To the Trespasser
A quiet akin to ruins—
another contracted hillside, another split-level
fretting the gloaming with its naked beams.
The workmen have all gone home.
The blueprints are curled in their tubes.
The tape measure coils in its shell.
And out he comes, like a storybook constable
making the rounds. There, where the staircase
stops short like a halting phrase,
there, where a swallow circles and dips
through the future picture window, he inspects
the premises, he invites himself in.
There he is now: the calculating smacks
of a palm on the joints and rails,
the faint clouds of whispered advice.
For an hour he will own the place.
His glasses will silver over as he sizes up
the quadrant earmarked for the skylight.
Back then, the houses went up in waves.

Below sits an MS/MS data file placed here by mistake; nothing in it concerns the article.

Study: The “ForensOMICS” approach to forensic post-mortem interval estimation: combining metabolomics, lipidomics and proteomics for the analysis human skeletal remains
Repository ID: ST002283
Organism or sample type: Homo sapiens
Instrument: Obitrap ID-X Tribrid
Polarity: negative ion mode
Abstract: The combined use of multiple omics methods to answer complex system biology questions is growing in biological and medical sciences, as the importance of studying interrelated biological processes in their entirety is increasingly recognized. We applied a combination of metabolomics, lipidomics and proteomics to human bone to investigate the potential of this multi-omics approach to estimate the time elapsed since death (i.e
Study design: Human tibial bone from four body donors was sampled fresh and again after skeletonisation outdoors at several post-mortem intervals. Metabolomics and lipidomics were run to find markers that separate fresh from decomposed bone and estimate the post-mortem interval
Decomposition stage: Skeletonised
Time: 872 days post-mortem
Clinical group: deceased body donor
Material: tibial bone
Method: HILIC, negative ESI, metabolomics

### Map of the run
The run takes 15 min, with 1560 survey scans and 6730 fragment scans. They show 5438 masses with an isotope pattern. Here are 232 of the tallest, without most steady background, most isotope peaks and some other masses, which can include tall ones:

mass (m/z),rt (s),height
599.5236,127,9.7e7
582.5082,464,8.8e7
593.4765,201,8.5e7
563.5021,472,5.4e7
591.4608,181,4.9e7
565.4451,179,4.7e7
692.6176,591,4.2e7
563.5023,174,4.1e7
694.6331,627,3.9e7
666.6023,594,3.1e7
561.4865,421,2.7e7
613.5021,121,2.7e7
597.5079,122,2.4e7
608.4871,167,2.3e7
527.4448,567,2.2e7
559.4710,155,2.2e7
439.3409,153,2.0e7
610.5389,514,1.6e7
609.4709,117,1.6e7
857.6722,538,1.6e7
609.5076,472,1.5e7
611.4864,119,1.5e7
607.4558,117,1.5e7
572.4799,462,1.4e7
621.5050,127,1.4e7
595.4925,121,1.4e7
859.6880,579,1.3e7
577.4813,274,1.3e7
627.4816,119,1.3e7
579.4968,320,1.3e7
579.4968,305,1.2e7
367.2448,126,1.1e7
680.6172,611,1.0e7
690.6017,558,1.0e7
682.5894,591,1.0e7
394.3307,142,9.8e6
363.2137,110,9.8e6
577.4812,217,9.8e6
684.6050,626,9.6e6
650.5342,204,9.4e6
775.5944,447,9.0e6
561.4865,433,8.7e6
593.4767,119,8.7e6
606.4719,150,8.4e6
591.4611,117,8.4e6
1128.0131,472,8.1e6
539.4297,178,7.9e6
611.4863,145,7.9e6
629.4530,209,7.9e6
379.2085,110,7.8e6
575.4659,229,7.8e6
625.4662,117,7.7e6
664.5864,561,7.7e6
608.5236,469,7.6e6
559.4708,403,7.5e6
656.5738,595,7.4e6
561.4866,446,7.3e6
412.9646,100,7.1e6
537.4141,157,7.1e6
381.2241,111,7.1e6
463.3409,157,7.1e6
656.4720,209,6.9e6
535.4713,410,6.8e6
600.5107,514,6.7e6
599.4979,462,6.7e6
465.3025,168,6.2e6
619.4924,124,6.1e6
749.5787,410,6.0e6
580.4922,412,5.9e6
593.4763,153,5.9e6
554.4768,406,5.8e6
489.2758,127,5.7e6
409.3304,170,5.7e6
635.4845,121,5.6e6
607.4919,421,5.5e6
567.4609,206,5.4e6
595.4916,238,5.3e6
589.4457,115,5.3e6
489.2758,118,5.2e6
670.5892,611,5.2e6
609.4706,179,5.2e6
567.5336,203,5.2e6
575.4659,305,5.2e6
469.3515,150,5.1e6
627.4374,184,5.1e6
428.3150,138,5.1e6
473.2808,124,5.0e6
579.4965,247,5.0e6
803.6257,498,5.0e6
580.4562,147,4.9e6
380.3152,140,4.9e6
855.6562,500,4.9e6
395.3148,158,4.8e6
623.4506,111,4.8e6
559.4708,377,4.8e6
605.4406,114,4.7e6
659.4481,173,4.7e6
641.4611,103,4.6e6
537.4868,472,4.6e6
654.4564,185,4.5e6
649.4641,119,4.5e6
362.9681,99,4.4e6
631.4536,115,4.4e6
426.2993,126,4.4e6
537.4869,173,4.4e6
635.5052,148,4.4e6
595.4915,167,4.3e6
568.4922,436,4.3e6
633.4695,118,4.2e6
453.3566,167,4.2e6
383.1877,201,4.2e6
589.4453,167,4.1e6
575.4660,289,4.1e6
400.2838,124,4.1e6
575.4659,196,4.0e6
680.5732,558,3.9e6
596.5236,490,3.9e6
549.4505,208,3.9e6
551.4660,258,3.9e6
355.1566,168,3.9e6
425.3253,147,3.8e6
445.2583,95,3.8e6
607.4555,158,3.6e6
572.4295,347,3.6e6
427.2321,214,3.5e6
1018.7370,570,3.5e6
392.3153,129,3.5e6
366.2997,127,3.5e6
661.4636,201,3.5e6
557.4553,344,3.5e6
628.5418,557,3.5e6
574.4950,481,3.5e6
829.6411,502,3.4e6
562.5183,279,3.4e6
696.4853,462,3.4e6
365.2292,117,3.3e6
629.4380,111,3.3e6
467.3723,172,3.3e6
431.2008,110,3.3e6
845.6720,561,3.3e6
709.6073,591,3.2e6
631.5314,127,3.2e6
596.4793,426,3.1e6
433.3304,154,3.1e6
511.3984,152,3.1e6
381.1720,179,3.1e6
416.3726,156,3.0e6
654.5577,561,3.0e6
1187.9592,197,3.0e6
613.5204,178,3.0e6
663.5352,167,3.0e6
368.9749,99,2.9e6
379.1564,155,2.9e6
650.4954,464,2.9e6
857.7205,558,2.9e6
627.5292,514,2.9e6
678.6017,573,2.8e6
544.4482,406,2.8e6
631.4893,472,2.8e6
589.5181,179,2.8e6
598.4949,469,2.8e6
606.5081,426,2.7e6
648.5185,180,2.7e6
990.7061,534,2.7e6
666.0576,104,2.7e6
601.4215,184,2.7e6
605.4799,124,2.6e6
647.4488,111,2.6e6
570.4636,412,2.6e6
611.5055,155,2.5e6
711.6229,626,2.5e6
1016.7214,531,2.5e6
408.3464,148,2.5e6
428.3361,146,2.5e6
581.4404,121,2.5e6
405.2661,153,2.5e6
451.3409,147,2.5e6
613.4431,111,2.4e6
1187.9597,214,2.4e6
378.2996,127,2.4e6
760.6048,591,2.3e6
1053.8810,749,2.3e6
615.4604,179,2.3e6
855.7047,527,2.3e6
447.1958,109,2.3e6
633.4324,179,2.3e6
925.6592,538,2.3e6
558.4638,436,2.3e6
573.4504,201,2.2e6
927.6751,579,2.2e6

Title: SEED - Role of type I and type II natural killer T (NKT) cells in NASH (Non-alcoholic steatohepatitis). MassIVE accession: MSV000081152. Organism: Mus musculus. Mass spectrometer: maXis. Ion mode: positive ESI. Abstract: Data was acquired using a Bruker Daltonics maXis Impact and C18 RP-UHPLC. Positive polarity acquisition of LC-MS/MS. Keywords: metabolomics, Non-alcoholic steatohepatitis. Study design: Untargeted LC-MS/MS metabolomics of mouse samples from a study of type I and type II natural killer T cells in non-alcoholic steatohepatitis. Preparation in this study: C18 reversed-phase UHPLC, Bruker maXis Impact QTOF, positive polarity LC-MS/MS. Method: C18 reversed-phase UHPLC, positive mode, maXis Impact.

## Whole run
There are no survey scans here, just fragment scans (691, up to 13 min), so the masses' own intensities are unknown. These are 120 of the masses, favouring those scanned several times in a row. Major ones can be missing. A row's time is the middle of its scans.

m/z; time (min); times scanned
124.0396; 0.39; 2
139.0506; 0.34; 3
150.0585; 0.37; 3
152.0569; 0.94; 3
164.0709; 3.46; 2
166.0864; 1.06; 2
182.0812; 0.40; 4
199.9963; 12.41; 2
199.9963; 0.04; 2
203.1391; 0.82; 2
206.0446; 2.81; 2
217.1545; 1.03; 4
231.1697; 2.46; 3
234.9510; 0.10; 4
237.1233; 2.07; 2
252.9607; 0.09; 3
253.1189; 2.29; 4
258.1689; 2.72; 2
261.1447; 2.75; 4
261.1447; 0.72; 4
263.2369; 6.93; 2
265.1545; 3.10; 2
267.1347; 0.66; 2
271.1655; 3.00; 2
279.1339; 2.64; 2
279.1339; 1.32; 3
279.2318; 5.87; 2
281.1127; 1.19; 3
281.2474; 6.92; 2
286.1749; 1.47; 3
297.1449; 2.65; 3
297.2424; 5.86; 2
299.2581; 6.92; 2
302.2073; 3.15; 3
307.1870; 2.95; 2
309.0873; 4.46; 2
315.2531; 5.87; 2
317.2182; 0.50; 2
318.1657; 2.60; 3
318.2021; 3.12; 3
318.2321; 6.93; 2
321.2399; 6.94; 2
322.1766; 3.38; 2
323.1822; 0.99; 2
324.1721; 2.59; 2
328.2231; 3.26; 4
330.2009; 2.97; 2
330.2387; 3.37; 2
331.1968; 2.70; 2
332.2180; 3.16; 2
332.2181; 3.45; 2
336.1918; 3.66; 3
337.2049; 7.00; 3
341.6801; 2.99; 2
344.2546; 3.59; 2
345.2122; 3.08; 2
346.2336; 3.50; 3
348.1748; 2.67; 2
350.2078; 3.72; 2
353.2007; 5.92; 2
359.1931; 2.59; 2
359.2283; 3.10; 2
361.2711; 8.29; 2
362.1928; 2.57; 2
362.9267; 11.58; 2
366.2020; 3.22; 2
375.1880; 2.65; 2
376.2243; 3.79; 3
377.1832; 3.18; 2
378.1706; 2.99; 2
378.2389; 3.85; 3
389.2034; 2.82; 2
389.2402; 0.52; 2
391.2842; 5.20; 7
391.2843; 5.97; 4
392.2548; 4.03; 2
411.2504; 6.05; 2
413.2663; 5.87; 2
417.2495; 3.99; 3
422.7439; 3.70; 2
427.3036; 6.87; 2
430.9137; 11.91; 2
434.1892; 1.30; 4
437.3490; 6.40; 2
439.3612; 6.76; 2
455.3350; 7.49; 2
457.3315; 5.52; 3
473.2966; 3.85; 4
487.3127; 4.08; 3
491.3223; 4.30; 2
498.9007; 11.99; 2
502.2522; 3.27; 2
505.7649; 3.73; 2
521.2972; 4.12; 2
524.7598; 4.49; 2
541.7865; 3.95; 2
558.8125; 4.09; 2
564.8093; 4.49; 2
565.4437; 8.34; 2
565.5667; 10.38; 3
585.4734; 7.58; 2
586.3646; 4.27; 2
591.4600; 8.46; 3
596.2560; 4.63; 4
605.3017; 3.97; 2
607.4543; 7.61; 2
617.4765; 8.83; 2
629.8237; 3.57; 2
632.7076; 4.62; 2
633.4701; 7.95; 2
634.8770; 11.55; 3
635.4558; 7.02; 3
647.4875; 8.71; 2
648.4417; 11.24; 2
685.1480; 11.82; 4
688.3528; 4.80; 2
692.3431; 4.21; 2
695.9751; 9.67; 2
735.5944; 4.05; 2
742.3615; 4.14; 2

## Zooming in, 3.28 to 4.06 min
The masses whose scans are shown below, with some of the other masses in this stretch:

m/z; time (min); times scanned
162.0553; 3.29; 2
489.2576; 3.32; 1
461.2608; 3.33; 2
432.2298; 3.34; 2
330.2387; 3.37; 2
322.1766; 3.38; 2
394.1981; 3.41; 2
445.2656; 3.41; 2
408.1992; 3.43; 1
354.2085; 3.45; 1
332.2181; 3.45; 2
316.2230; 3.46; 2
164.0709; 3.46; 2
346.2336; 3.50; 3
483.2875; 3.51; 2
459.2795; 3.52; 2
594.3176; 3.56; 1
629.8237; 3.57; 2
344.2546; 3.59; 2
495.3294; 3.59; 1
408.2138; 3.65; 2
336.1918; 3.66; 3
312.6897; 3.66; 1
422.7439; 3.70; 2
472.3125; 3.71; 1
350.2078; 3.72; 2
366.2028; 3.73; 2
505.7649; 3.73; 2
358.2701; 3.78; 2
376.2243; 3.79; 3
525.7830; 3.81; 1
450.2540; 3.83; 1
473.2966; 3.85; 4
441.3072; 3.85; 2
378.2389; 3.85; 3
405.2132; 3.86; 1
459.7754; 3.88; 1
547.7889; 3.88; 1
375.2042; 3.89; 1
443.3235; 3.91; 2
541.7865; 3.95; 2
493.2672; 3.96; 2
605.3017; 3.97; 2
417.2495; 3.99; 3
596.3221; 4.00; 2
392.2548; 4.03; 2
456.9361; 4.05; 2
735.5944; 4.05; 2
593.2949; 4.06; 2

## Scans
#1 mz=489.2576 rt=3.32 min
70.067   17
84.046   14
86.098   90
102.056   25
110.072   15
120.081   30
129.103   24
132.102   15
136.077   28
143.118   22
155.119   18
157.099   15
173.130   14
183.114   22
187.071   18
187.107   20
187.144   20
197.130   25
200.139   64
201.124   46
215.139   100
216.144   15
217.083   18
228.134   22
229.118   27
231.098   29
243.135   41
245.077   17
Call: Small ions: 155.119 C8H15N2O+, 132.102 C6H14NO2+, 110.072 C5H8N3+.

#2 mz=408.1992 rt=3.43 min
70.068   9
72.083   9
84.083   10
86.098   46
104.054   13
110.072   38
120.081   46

He called on them all; he slipped through walls.
Sometimes his son had to wait in the car.
So I always know where I can place him
when I want him at one with himself, at ease:
there, in the mortgaged half-light;
there, where pinches of vagrant sawdust
can collect in his cuffs and every doorframe
welcomes his sidelong blue shadow;
anywhere his dimming form can drift at will
from room to room while dinner's going cold—
a perfect stranger, an auditioning ghost.
Copyright © 2006 by David Barber. Published 2006 by TriQuarterly Books/Northwestern University Press. All rights reserved.